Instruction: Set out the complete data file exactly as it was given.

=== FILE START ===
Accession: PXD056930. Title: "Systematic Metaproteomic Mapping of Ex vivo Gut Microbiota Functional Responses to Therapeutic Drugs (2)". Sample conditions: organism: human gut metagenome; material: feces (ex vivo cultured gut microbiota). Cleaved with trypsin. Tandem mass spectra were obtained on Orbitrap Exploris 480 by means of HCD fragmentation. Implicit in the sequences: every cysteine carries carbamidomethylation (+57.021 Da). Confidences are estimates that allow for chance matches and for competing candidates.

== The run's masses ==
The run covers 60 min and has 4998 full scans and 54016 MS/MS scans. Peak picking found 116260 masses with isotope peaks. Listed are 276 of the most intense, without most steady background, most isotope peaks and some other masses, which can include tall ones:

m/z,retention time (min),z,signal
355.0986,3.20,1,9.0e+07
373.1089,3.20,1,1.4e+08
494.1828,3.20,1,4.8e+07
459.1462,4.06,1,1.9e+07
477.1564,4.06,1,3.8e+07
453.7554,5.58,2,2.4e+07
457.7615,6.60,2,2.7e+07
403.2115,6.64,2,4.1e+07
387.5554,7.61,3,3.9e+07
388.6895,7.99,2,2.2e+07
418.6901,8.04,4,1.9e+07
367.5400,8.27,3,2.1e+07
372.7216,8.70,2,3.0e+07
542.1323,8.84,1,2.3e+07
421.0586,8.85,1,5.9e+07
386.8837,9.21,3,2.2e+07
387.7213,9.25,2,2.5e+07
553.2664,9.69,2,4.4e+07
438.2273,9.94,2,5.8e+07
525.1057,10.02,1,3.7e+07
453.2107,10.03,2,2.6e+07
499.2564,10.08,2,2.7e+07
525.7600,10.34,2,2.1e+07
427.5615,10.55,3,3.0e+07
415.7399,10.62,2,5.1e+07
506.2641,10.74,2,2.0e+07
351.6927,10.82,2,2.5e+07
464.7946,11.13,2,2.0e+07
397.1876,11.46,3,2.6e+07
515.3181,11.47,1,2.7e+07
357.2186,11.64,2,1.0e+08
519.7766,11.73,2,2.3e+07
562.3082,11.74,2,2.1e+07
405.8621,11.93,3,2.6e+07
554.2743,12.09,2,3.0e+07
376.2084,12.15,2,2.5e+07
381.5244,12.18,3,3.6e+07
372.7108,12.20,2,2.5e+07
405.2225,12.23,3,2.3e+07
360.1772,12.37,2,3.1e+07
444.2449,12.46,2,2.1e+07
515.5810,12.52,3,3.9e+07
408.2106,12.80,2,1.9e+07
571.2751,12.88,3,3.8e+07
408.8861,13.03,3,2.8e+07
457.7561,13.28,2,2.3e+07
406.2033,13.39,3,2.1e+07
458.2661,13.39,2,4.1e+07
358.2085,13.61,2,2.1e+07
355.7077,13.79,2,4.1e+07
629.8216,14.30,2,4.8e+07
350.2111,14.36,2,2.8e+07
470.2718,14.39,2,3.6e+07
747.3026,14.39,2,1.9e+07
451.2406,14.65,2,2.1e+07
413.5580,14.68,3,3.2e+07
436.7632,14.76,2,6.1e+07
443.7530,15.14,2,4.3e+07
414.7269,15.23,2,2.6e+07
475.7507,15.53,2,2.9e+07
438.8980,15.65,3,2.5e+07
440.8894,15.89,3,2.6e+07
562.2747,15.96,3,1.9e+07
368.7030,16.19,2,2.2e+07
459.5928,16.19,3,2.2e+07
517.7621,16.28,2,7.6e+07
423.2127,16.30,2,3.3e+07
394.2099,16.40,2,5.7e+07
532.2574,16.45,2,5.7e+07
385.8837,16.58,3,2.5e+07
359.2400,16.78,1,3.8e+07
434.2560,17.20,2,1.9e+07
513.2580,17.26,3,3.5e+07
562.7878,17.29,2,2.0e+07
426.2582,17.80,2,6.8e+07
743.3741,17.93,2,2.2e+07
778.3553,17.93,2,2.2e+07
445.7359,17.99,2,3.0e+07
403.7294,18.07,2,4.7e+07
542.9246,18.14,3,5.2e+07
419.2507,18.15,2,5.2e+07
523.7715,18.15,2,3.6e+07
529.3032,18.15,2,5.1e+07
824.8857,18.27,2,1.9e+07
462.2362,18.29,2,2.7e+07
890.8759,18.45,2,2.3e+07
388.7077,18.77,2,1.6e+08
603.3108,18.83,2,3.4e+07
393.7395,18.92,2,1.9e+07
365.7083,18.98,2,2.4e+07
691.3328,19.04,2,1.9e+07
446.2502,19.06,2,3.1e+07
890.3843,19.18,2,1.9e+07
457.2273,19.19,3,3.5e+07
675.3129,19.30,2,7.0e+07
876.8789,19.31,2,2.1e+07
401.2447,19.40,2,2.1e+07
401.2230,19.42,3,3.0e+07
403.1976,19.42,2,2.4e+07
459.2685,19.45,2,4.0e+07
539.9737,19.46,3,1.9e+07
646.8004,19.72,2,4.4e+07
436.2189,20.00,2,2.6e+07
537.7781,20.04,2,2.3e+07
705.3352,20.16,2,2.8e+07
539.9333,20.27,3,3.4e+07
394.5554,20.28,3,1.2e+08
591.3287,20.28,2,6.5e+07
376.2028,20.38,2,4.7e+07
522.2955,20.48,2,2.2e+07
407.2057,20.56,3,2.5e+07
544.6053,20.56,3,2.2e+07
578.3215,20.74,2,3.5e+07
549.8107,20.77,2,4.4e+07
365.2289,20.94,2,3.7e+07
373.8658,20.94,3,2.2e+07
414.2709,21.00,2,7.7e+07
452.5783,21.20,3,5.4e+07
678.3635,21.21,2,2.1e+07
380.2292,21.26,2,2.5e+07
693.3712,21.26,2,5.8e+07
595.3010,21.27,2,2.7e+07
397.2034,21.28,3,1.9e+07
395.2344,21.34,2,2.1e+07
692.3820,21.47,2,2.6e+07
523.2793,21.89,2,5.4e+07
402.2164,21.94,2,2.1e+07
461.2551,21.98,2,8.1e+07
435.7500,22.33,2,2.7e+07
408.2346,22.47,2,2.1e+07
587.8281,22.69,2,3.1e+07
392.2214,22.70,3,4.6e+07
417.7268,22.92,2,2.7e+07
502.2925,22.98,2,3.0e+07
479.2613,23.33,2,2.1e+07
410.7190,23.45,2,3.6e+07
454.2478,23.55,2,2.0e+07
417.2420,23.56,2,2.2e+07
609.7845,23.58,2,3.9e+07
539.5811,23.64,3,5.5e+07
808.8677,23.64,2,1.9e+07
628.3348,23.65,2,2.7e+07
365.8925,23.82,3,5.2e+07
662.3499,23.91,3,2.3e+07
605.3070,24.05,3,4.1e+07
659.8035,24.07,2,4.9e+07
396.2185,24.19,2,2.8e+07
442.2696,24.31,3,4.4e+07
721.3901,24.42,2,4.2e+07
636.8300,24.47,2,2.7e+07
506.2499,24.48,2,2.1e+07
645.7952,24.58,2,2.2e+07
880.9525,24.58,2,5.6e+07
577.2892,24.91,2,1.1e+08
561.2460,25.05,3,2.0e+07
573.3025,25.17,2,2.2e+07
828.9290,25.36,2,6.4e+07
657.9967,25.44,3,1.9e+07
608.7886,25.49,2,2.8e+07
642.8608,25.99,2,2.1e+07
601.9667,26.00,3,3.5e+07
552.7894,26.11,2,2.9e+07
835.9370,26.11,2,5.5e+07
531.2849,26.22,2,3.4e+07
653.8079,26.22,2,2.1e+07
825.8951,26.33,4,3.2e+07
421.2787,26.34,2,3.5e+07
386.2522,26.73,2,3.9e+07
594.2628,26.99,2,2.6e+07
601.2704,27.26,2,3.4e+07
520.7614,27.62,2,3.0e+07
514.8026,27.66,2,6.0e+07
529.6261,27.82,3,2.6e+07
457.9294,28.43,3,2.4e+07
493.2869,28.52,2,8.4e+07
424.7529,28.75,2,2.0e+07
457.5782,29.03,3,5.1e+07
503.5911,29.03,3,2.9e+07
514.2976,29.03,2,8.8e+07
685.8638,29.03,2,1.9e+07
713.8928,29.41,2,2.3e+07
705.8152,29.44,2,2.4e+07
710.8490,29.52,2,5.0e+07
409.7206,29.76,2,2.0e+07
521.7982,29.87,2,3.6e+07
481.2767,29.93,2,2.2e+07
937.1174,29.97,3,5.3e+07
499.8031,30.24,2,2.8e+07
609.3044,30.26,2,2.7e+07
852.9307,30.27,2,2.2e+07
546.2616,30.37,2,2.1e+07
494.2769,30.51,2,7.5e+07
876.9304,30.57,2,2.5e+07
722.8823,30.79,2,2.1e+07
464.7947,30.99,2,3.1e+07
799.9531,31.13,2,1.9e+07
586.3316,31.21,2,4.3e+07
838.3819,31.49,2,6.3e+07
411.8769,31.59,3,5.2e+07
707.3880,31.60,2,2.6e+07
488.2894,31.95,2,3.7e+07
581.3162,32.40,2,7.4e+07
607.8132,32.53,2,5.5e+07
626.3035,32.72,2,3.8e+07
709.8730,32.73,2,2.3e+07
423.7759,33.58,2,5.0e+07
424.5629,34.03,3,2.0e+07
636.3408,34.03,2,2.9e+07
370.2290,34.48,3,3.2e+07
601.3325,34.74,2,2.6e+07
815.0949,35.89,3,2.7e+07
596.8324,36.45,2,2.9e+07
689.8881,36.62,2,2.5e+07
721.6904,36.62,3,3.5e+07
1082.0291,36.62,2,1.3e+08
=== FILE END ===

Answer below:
Accession: PXD056930. Title: "Systematic Metaproteomic Mapping of Ex vivo Gut Microbiota Functional Responses to Therapeutic Drugs (2)". Sample conditions: organism: human gut metagenome; material: feces (ex vivo cultured gut microbiota). Cleaved with trypsin. Tandem mass spectra were obtained on Orbitrap Exploris 480 by means of HCD fragmentation. Implicit in the sequences: every cysteine carries carbamidomethylation (+57.021 Da). Confidences are estimates that allow for chance matches and for competing candidates.

== The run's masses ==
The run covers 60 min and has 4998 full scans and 54016 MS/MS scans. Peak picking found 116260 masses with isotope peaks. Listed are 276 of the most intense, without most steady background, most isotope peaks and some other masses, which can include tall ones:

m/z,retention time (min),z,signal
355.0986,3.20,1,9.0e+07
373.1089,3.20,1,1.4e+08
494.1828,3.20,1,4.8e+07
459.1462,4.06,1,1.9e+07
477.1564,4.06,1,3.8e+07
453.7554,5.58,2,2.4e+07
457.7615,6.60,2,2.7e+07
403.2115,6.64,2,4.1e+07
387.5554,7.61,3,3.9e+07
388.6895,7.99,2,2.2e+07
418.6901,8.04,4,1.9e+07
367.5400,8.27,3,2.1e+07
372.7216,8.70,2,3.0e+07
542.1323,8.84,1,2.3e+07
421.0586,8.85,1,5.9e+07
386.8837,9.21,3,2.2e+07
387.7213,9.25,2,2.5e+07
553.2664,9.69,2,4.4e+07
438.2273,9.94,2,5.8e+07
525.1057,10.02,1,3.7e+07
453.2107,10.03,2,2.6e+07
499.2564,10.08,2,2.7e+07
525.7600,10.34,2,2.1e+07
427.5615,10.55,3,3.0e+07
415.7399,10.62,2,5.1e+07
506.2641,10.74,2,2.0e+07
351.6927,10.82,2,2.5e+07
464.7946,11.13,2,2.0e+07
397.1876,11.46,3,2.6e+07
515.3181,11.47,1,2.7e+07
357.2186,11.64,2,1.0e+08
519.7766,11.73,2,2.3e+07
562.3082,11.74,2,2.1e+07
405.8621,11.93,3,2.6e+07
554.2743,12.09,2,3.0e+07
376.2084,12.15,2,2.5e+07
381.5244,12.18,3,3.6e+07
372.7108,12.20,2,2.5e+07
405.2225,12.23,3,2.3e+07
360.1772,12.37,2,3.1e+07
444.2449,12.46,2,2.1e+07
515.5810,12.52,3,3.9e+07
408.2106,12.80,2,1.9e+07
571.2751,12.88,3,3.8e+07
408.8861,13.03,3,2.8e+07
457.7561,13.28,2,2.3e+07
406.2033,13.39,3,2.1e+07
458.2661,13.39,2,4.1e+07
358.2085,13.61,2,2.1e+07
355.7077,13.79,2,4.1e+07
629.8216,14.30,2,4.8e+07
350.2111,14.36,2,2.8e+07
470.2718,14.39,2,3.6e+07
747.3026,14.39,2,1.9e+07
451.2406,14.65,2,2.1e+07
413.5580,14.68,3,3.2e+07
436.7632,14.76,2,6.1e+07
443.7530,15.14,2,4.3e+07
414.7269,15.23,2,2.6e+07
475.7507,15.53,2,2.9e+07
438.8980,15.65,3,2.5e+07
440.8894,15.89,3,2.6e+07
562.2747,15.96,3,1.9e+07
368.7030,16.19,2,2.2e+07
459.5928,16.19,3,2.2e+07
517.7621,16.28,2,7.6e+07
423.2127,16.30,2,3.3e+07
394.2099,16.40,2,5.7e+07
532.2574,16.45,2,5.7e+07
385.8837,16.58,3,2.5e+07
359.2400,16.78,1,3.8e+07
434.2560,17.20,2,1.9e+07
513.2580,17.26,3,3.5e+07
562.7878,17.29,2,2.0e+07
426.2582,17.80,2,6.8e+07
743.3741,17.93,2,2.2e+07
778.3553,17.93,2,2.2e+07
445.7359,17.99,2,3.0e+07
403.7294,18.07,2,4.7e+07
542.9246,18.14,3,5.2e+07
419.2507,18.15,2,5.2e+07
523.7715,18.15,2,3.6e+07
529.3032,18.15,2,5.1e+07
824.8857,18.27,2,1.9e+07
462.2362,18.29,2,2.7e+07
890.8759,18.45,2,2.3e+07
388.7077,18.77,2,1.6e+08
603.3108,18.83,2,3.4e+07
393.7395,18.92,2,1.9e+07
365.7083,18.98,2,2.4e+07
691.3328,19.04,2,1.9e+07
446.2502,19.06,2,3.1e+07
890.3843,19.18,2,1.9e+07
457.2273,19.19,3,3.5e+07
675.3129,19.30,2,7.0e+07
876.8789,19.31,2,2.1e+07
401.2447,19.40,2,2.1e+07
401.2230,19.42,3,3.0e+07
403.1976,19.42,2,2.4e+07
459.2685,19.45,2,4.0e+07
539.9737,19.46,3,1.9e+07
646.8004,19.72,2,4.4e+07
436.2189,20.00,2,2.6e+07
537.7781,20.04,2,2.3e+07
705.3352,20.16,2,2.8e+07
539.9333,20.27,3,3.4e+07
394.5554,20.28,3,1.2e+08
591.3287,20.28,2,6.5e+07
376.2028,20.38,2,4.7e+07
522.2955,20.48,2,2.2e+07
407.2057,20.56,3,2.5e+07
544.6053,20.56,3,2.2e+07
578.3215,20.74,2,3.5e+07
549.8107,20.77,2,4.4e+07
365.2289,20.94,2,3.7e+07
373.8658,20.94,3,2.2e+07
414.2709,21.00,2,7.7e+07
452.5783,21.20,3,5.4e+07
678.3635,21.21,2,2.1e+07
380.2292,21.26,2,2.5e+07
693.3712,21.26,2,5.8e+07
595.3010,21.27,2,2.7e+07
397.2034,21.28,3,1.9e+07
395.2344,21.34,2,2.1e+07
692.3820,21.47,2,2.6e+07
523.2793,21.89,2,5.4e+07
402.2164,21.94,2,2.1e+07
461.2551,21.98,2,8.1e+07
435.7500,22.33,2,2.7e+07
408.2346,22.47,2,2.1e+07
587.8281,22.69,2,3.1e+07
392.2214,22.70,3,4.6e+07
417.7268,22.92,2,2.7e+07
502.2925,22.98,2,3.0e+07
479.2613,23.33,2,2.1e+07
410.7190,23.45,2,3.6e+07
454.2478,23.55,2,2.0e+07
417.2420,23.56,2,2.2e+07
609.7845,23.58,2,3.9e+07
539.5811,23.64,3,5.5e+07
808.8677,23.64,2,1.9e+07
628.3348,23.65,2,2.7e+07
365.8925,23.82,3,5.2e+07
662.3499,23.91,3,2.3e+07
605.3070,24.05,3,4.1e+07
659.8035,24.07,2,4.9e+07
396.2185,24.19,2,2.8e+07
442.2696,24.31,3,4.4e+07
721.3901,24.42,2,4.2e+07
636.8300,24.47,2,2.7e+07
506.2499,24.48,2,2.1e+07
645.7952,24.58,2,2.2e+07
880.9525,24.58,2,5.6e+07
577.2892,24.91,2,1.1e+08
561.2460,25.05,3,2.0e+07
573.3025,25.17,2,2.2e+07
828.9290,25.36,2,6.4e+07
657.9967,25.44,3,1.9e+07
608.7886,25.49,2,2.8e+07
642.8608,25.99,2,2.1e+07
601.9667,26.00,3,3.5e+07
552.7894,26.11,2,2.9e+07
835.9370,26.11,2,5.5e+07
531.2849,26.22,2,3.4e+07
653.8079,26.22,2,2.1e+07
825.8951,26.33,4,3.2e+07
421.2787,26.34,2,3.5e+07
386.2522,26.73,2,3.9e+07
594.2628,26.99,2,2.6e+07
601.2704,27.26,2,3.4e+07
520.7614,27.62,2,3.0e+07
514.8026,27.66,2,6.0e+07
529.6261,27.82,3,2.6e+07
457.9294,28.43,3,2.4e+07
493.2869,28.52,2,8.4e+07
424.7529,28.75,2,2.0e+07
457.5782,29.03,3,5.1e+07
503.5911,29.03,3,2.9e+07
514.2976,29.03,2,8.8e+07
685.8638,29.03,2,1.9e+07
713.8928,29.41,2,2.3e+07
705.8152,29.44,2,2.4e+07
710.8490,29.52,2,5.0e+07
409.7206,29.76,2,2.0e+07
521.7982,29.87,2,3.6e+07
481.2767,29.93,2,2.2e+07
937.1174,29.97,3,5.3e+07
499.8031,30.24,2,2.8e+07
609.3044,30.26,2,2.7e+07
852.9307,30.27,2,2.2e+07
546.2616,30.37,2,2.1e+07
494.2769,30.51,2,7.5e+07
876.9304,30.57,2,2.5e+07
722.8823,30.79,2,2.1e+07
464.7947,30.99,2,3.1e+07
799.9531,31.13,2,1.9e+07
586.3316,31.21,2,4.3e+07
838.3819,31.49,2,6.3e+07
411.8769,31.59,3,5.2e+07
707.3880,31.60,2,2.6e+07
488.2894,31.95,2,3.7e+07
581.3162,32.40,2,7.4e+07
607.8132,32.53,2,5.5e+07
626.3035,32.72,2,3.8e+07
709.8730,32.73,2,2.3e+07
423.7759,33.58,2,5.0e+07
424.5629,34.03,3,2.0e+07
636.3408,34.03,2,2.9e+07
370.2290,34.48,3,3.2e+07
601.3325,34.74,2,2.6e+07
815.0949,35.89,3,2.7e+07
596.8324,36.45,2,2.9e+07
689.8881,36.62,2,2.5e+07
721.6904,36.62,3,3.5e+07
1082.0291,36.62,2,1.3e+08